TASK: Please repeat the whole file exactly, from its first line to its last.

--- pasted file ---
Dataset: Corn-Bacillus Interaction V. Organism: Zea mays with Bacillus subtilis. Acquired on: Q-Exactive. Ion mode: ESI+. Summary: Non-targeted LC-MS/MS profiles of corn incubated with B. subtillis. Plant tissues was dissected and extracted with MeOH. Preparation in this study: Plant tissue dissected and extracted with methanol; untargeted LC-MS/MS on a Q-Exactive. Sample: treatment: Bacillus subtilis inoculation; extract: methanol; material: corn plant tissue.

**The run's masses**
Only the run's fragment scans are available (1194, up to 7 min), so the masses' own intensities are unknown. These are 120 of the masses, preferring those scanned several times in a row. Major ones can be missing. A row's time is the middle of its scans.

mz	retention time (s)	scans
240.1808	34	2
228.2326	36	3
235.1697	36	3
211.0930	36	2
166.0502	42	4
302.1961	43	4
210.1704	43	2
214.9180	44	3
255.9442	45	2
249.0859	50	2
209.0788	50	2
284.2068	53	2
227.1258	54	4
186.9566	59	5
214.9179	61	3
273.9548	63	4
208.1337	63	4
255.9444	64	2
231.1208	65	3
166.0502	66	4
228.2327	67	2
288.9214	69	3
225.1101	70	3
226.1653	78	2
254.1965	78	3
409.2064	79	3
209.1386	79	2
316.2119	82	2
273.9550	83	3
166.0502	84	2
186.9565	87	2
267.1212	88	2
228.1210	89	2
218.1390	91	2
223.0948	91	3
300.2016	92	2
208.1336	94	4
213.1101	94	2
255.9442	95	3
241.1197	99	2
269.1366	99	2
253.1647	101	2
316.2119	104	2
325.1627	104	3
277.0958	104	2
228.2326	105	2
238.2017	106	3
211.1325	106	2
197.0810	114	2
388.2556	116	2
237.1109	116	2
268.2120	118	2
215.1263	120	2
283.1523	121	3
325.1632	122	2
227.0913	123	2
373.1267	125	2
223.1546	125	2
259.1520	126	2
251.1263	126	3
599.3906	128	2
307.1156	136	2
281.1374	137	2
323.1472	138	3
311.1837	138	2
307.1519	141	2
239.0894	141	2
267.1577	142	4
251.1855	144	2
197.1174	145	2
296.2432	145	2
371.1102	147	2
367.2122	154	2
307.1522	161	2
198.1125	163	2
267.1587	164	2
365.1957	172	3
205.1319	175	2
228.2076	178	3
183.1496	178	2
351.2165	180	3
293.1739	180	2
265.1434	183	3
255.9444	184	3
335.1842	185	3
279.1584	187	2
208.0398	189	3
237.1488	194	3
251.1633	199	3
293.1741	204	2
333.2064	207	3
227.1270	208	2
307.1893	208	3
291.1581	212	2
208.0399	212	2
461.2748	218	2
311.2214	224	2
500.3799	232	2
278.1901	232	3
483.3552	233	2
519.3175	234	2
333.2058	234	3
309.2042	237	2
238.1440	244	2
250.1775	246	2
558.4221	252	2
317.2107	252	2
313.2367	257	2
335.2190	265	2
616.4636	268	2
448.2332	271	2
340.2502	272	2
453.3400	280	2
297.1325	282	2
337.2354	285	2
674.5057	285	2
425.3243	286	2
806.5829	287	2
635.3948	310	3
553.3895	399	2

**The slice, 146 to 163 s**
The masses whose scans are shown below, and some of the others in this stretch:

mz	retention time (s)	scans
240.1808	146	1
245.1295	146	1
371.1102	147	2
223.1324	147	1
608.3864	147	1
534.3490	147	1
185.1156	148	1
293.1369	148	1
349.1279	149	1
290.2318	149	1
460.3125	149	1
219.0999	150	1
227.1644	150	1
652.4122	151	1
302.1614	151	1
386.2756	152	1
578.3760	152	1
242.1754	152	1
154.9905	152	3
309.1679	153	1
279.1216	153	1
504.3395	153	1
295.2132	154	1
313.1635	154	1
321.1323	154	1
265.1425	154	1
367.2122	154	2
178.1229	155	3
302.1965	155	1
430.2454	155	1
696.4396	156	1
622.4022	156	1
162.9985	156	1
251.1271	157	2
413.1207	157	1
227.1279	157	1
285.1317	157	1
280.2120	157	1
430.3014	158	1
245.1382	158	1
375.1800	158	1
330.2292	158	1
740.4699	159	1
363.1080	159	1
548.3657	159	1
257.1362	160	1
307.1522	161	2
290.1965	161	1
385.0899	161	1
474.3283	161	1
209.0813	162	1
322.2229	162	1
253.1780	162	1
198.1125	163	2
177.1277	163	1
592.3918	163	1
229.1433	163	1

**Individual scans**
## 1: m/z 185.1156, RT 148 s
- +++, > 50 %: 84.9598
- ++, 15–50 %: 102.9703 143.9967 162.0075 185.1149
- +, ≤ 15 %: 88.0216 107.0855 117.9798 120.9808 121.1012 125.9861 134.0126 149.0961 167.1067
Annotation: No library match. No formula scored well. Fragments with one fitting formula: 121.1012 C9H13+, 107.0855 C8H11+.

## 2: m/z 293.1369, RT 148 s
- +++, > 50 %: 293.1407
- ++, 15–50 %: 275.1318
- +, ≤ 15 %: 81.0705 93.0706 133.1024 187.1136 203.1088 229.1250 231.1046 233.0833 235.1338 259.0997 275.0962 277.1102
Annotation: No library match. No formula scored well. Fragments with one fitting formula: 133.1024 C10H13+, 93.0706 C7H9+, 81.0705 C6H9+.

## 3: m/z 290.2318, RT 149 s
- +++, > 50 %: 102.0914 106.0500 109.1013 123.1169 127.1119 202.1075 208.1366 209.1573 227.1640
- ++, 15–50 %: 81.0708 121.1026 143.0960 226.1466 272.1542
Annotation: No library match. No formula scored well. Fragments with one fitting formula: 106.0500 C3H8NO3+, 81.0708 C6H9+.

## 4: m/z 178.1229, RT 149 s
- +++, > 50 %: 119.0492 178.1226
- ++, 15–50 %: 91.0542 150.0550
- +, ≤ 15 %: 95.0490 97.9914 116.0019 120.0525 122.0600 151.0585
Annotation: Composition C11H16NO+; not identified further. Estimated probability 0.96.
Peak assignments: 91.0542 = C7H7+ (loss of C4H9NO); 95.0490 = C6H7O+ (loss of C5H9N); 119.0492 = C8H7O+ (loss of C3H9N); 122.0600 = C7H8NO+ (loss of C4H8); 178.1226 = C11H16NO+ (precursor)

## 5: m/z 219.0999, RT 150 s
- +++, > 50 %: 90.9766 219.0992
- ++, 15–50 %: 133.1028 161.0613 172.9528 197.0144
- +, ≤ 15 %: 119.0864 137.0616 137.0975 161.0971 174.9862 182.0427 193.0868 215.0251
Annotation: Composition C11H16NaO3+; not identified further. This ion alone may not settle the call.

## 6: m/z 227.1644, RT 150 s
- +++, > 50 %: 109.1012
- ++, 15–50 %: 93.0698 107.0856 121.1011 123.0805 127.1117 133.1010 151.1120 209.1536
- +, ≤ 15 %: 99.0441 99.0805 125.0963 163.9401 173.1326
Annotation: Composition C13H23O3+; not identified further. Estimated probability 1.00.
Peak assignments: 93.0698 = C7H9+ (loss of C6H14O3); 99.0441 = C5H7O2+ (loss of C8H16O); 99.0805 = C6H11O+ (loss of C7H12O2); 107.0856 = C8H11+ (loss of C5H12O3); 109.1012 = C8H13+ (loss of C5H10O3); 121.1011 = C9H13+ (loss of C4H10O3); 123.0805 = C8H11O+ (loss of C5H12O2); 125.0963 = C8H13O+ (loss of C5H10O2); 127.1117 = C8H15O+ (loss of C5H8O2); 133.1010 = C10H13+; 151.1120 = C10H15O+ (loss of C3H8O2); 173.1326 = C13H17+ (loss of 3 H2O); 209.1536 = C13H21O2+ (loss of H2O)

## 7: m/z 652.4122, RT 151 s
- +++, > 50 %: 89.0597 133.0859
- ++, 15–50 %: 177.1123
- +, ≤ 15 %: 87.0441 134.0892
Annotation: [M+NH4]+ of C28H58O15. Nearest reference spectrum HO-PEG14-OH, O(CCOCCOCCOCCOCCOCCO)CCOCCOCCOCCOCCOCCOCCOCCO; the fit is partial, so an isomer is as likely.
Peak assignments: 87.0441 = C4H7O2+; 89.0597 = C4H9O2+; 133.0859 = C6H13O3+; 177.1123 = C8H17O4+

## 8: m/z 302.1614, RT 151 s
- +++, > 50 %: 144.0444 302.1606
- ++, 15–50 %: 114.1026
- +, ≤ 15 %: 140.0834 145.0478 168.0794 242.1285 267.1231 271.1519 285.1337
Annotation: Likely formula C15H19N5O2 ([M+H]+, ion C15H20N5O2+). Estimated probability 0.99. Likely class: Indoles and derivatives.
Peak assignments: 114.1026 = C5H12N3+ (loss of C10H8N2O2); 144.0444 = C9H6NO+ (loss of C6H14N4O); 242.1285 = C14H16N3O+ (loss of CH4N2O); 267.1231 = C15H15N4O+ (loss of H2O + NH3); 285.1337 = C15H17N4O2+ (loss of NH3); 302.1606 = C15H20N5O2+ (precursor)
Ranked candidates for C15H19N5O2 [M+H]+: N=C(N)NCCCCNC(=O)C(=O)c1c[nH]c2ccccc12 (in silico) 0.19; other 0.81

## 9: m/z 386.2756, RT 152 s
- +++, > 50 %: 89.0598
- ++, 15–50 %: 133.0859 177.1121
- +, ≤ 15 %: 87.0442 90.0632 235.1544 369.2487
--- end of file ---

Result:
Dataset: Corn-Bacillus Interaction V. Organism: Zea mays with Bacillus subtilis. Acquired on: Q-Exactive. Ion mode: ESI+. Summary: Non-targeted LC-MS/MS profiles of corn incubated with B. subtillis. Plant tissues was dissected and extracted with MeOH. Preparation in this study: Plant tissue dissected and extracted with methanol; untargeted LC-MS/MS on a Q-Exactive. Sample: treatment: Bacillus subtilis inoculation; extract: methanol; material: corn plant tissue.

**The run's masses**
Only the run's fragment scans are available (1194, up to 7 min), so the masses' own intensities are unknown. These are 120 of the masses, preferring those scanned several times in a row. Major ones can be missing. A row's time is the middle of its scans.

mz	retention time (s)	scans
240.1808	34	2
228.2326	36	3
235.1697	36	3
211.0930	36	2
166.0502	42	4
302.1961	43	4
210.1704	43	2
214.9180	44	3
255.9442	45	2
249.0859	50	2
209.0788	50	2
284.2068	53	2
227.1258	54	4
186.9566	59	5
214.9179	61	3
273.9548	63	4
208.1337	63	4
255.9444	64	2
231.1208	65	3
166.0502	66	4
228.2327	67	2
288.9214	69	3
225.1101	70	3
226.1653	78	2
254.1965	78	3
409.2064	79	3
209.1386	79	2
316.2119	82	2
273.9550	83	3
166.0502	84	2
186.9565	87	2
267.1212	88	2
228.1210	89	2
218.1390	91	2
223.0948	91	3
300.2016	92	2
208.1336	94	4
213.1101	94	2
255.9442	95	3
241.1197	99	2
269.1366	99	2
253.1647	101	2
316.2119	104	2
325.1627	104	3
277.0958	104	2
228.2326	105	2
238.2017	106	3
211.1325	106	2
197.0810	114	2
388.2556	116	2
237.1109	116	2
268.2120	118	2
215.1263	120	2
283.1523	121	3
325.1632	122	2
227.0913	123	2
373.1267	125	2
223.1546	125	2
259.1520	126	2
251.1263	126	3
599.3906	128	2
307.1156	136	2
281.1374	137	2
323.1472	138	3
311.1837	138	2
307.1519	141	2
239.0894	141	2
267.1577	142	4
251.1855	144	2
197.1174	145	2
296.2432	145	2
371.1102	147	2
367.2122	154	2
307.1522	161	2
198.1125	163	2
267.1587	164	2
365.1957	172	3
205.1319	175	2
228.2076	178	3
183.1496	178	2
351.2165	180	3
293.1739	180	2
265.1434	183	3
255.9444	184	3
335.1842	185	3
279.1584	187	2
208.0398	189	3
237.1488	194	3
251.1633	199	3
293.1741	204	2
333.2064	207	3
227.1270	208	2
307.1893	208	3
291.1581	212	2
208.0399	212	2
461.2748	218	2
311.2214	224	2
500.3799	232	2
278.1901	232	3
483.3552	233	2
519.3175	234	2
333.2058	234	3
309.2042	237	2
238.1440	244	2
250.1775	246	2
558.4221	252	2
317.2107	252	2
313.2367	257	2
335.2190	265	2
616.4636	268	2
448.2332	271	2
340.2502	272	2
453.3400	280	2
297.1325	282	2
337.2354	285	2
674.5057	285	2
425.3243	286	2
806.5829	287	2
635.3948	310	3
553.3895	399	2

**The slice, 146 to 163 s**
The masses whose scans are shown below, and some of the others in this stretch:

mz	retention time (s)	scans
240.1808	146	1
245.1295	146	1
371.1102	147	2
223.1324	147	1
608.3864	147	1
534.3490	147	1
185.1156	148	1
293.1369	148	1
349.1279	149	1
290.2318	149	1
460.3125	149	1
219.0999	150	1
227.1644	150	1
652.4122	151	1
302.1614	151	1
386.2756	152	1
578.3760	152	1
242.1754	152	1
154.9905	152	3
309.1679	153	1
279.1216	153	1
504.3395	153	1
295.2132	154	1
313.1635	154	1
321.1323	154	1
265.1425	154	1
367.2122	154	2
178.1229	155	3
302.1965	155	1
430.2454	155	1
696.4396	156	1
622.4022	156	1
162.9985	156	1
251.1271	157	2
413.1207	157	1
227.1279	157	1
285.1317	157	1
280.2120	157	1
430.3014	158	1
245.1382	158	1
375.1800	158	1
330.2292	158	1
740.4699	159	1
363.1080	159	1
548.3657	159	1
257.1362	160	1
307.1522	161	2
290.1965	161	1
385.0899	161	1
474.3283	161	1
209.0813	162	1
322.2229	162	1
253.1780	162	1
198.1125	163	2
177.1277	163	1
592.3918	163	1
229.1433	163	1

**Individual scans**
## 1: m/z 185.1156, RT 148 s
- +++, > 50 %: 84.9598
- ++, 15–50 %: 102.9703 143.9967 162.0075 185.1149
- +, ≤ 15 %: 88.0216 107.0855 117.9798 120.9808 121.1012 125.9861 134.0126 149.0961 167.1067
Annotation: No library match. No formula scored well. Fragments with one fitting formula: 121.1012 C9H13+, 107.0855 C8H11+.

## 2: m/z 293.1369, RT 148 s
- +++, > 50 %: 293.1407
- ++, 15–50 %: 275.1318
- +, ≤ 15 %: 81.0705 93.0706 133.1024 187.1136 203.1088 229.1250 231.1046 233.0833 235.1338 259.0997 275.0962 277.1102
Annotation: No library match. No formula scored well. Fragments with one fitting formula: 133.1024 C10H13+, 93.0706 C7H9+, 81.0705 C6H9+.

## 3: m/z 290.2318, RT 149 s
- +++, > 50 %: 102.0914 106.0500 109.1013 123.1169 127.1119 202.1075 208.1366 209.1573 227.1640
- ++, 15–50 %: 81.0708 121.1026 143.0960 226.1466 272.1542
Annotation: No library match. No formula scored well. Fragments with one fitting formula: 106.0500 C3H8NO3+, 81.0708 C6H9+.

## 4: m/z 178.1229, RT 149 s
- +++, > 50 %: 119.0492 178.1226
- ++, 15–50 %: 91.0542 150.0550
- +, ≤ 15 %: 95.0490 97.9914 116.0019 120.0525 122.0600 151.0585
Annotation: Composition C11H16NO+; not identified further. Estimated probability 0.96.
Peak assignments: 91.0542 = C7H7+ (loss of C4H9NO); 95.0490 = C6H7O+ (loss of C5H9N); 119.0492 = C8H7O+ (loss of C3H9N); 122.0600 = C7H8NO+ (loss of C4H8); 178.1226 = C11H16NO+ (precursor)

## 5: m/z 219.0999, RT 150 s
- +++, > 50 %: 90.9766 219.0992
- ++, 15–50 %: 133.1028 161.0613 172.9528 197.0144
- +, ≤ 15 %: 119.0864 137.0616 137.0975 161.0971 174.9862 182.0427 193.0868 215.0251
Annotation: Composition C11H16NaO3+; not identified further. This ion alone may not settle the call.

## 6: m/z 227.1644, RT 150 s
- +++, > 50 %: 109.1012
- ++, 15–50 %: 93.0698 107.0856 121.1011 123.0805 127.1117 133.1010 151.1120 209.1536
- +, ≤ 15 %: 99.0441 99.0805 125.0963 163.9401 173.1326
Annotation: Composition C13H23O3+; not identified further. Estimated probability 1.00.
Peak assignments: 93.0698 = C7H9+ (loss of C6H14O3); 99.0441 = C5H7O2+ (loss of C8H16O); 99.0805 = C6H11O+ (loss of C7H12O2); 107.0856 = C8H11+ (loss of C5H12O3); 109.1012 = C8H13+ (loss of C5H10O3); 121.1011 = C9H13+ (loss of C4H10O3); 123.0805 = C8H11O+ (loss of C5H12O2); 125.0963 = C8H13O+ (loss of C5H10O2); 127.1117 = C8H15O+ (loss of C5H8O2); 133.1010 = C10H13+; 151.1120 = C10H15O+ (loss of C3H8O2); 173.1326 = C13H17+ (loss of 3 H2O); 209.1536 = C13H21O2+ (loss of H2O)

## 7: m/z 652.4122, RT 151 s
- +++, > 50 %: 89.0597 133.0859
- ++, 15–50 %: 177.1123
- +, ≤ 15 %: 87.0441 134.0892
Annotation: [M+NH4]+ of C28H58O15. Nearest reference spectrum HO-PEG14-OH, O(CCOCCOCCOCCOCCOCCO)CCOCCOCCOCCOCCOCCOCCOCCO; the fit is partial, so an isomer is as likely.
Peak assignments: 87.0441 = C4H7O2+; 89.0597 = C4H9O2+; 133.0859 = C6H13O3+; 177.1123 = C8H17O4+

## 8: m/z 302.1614, RT 151 s
- +++, > 50 %: 144.0444 302.1606
- ++, 15–50 %: 114.1026
- +, ≤ 15 %: 140.0834 145.0478 168.0794 242.1285 267.1231 271.1519 285.1337
Annotation: Likely formula C15H19N5O2 ([M+H]+, ion C15H20N5O2+). Estimated probability 0.99. Likely class: Indoles and derivatives.
Peak assignments: 114.1026 = C5H12N3+ (loss of C10H8N2O2); 144.0444 = C9H6NO+ (loss of C6H14N4O); 242.1285 = C14H16N3O+ (loss of CH4N2O); 267.1231 = C15H15N4O+ (loss of H2O + NH3); 285.1337 = C15H17N4O2+ (loss of NH3); 302.1606 = C15H20N5O2+ (precursor)
Ranked candidates for C15H19N5O2 [M+H]+: N=C(N)NCCCCNC(=O)C(=O)c1c[nH]c2ccccc12 (in silico) 0.19; other 0.81

## 9: m/z 386.2756, RT 152 s
- +++, > 50 %: 89.0598
- ++, 15–50 %: 133.0859 177.1121
- +, ≤ 15 %: 87.0442 90.0632 235.1544 369.2487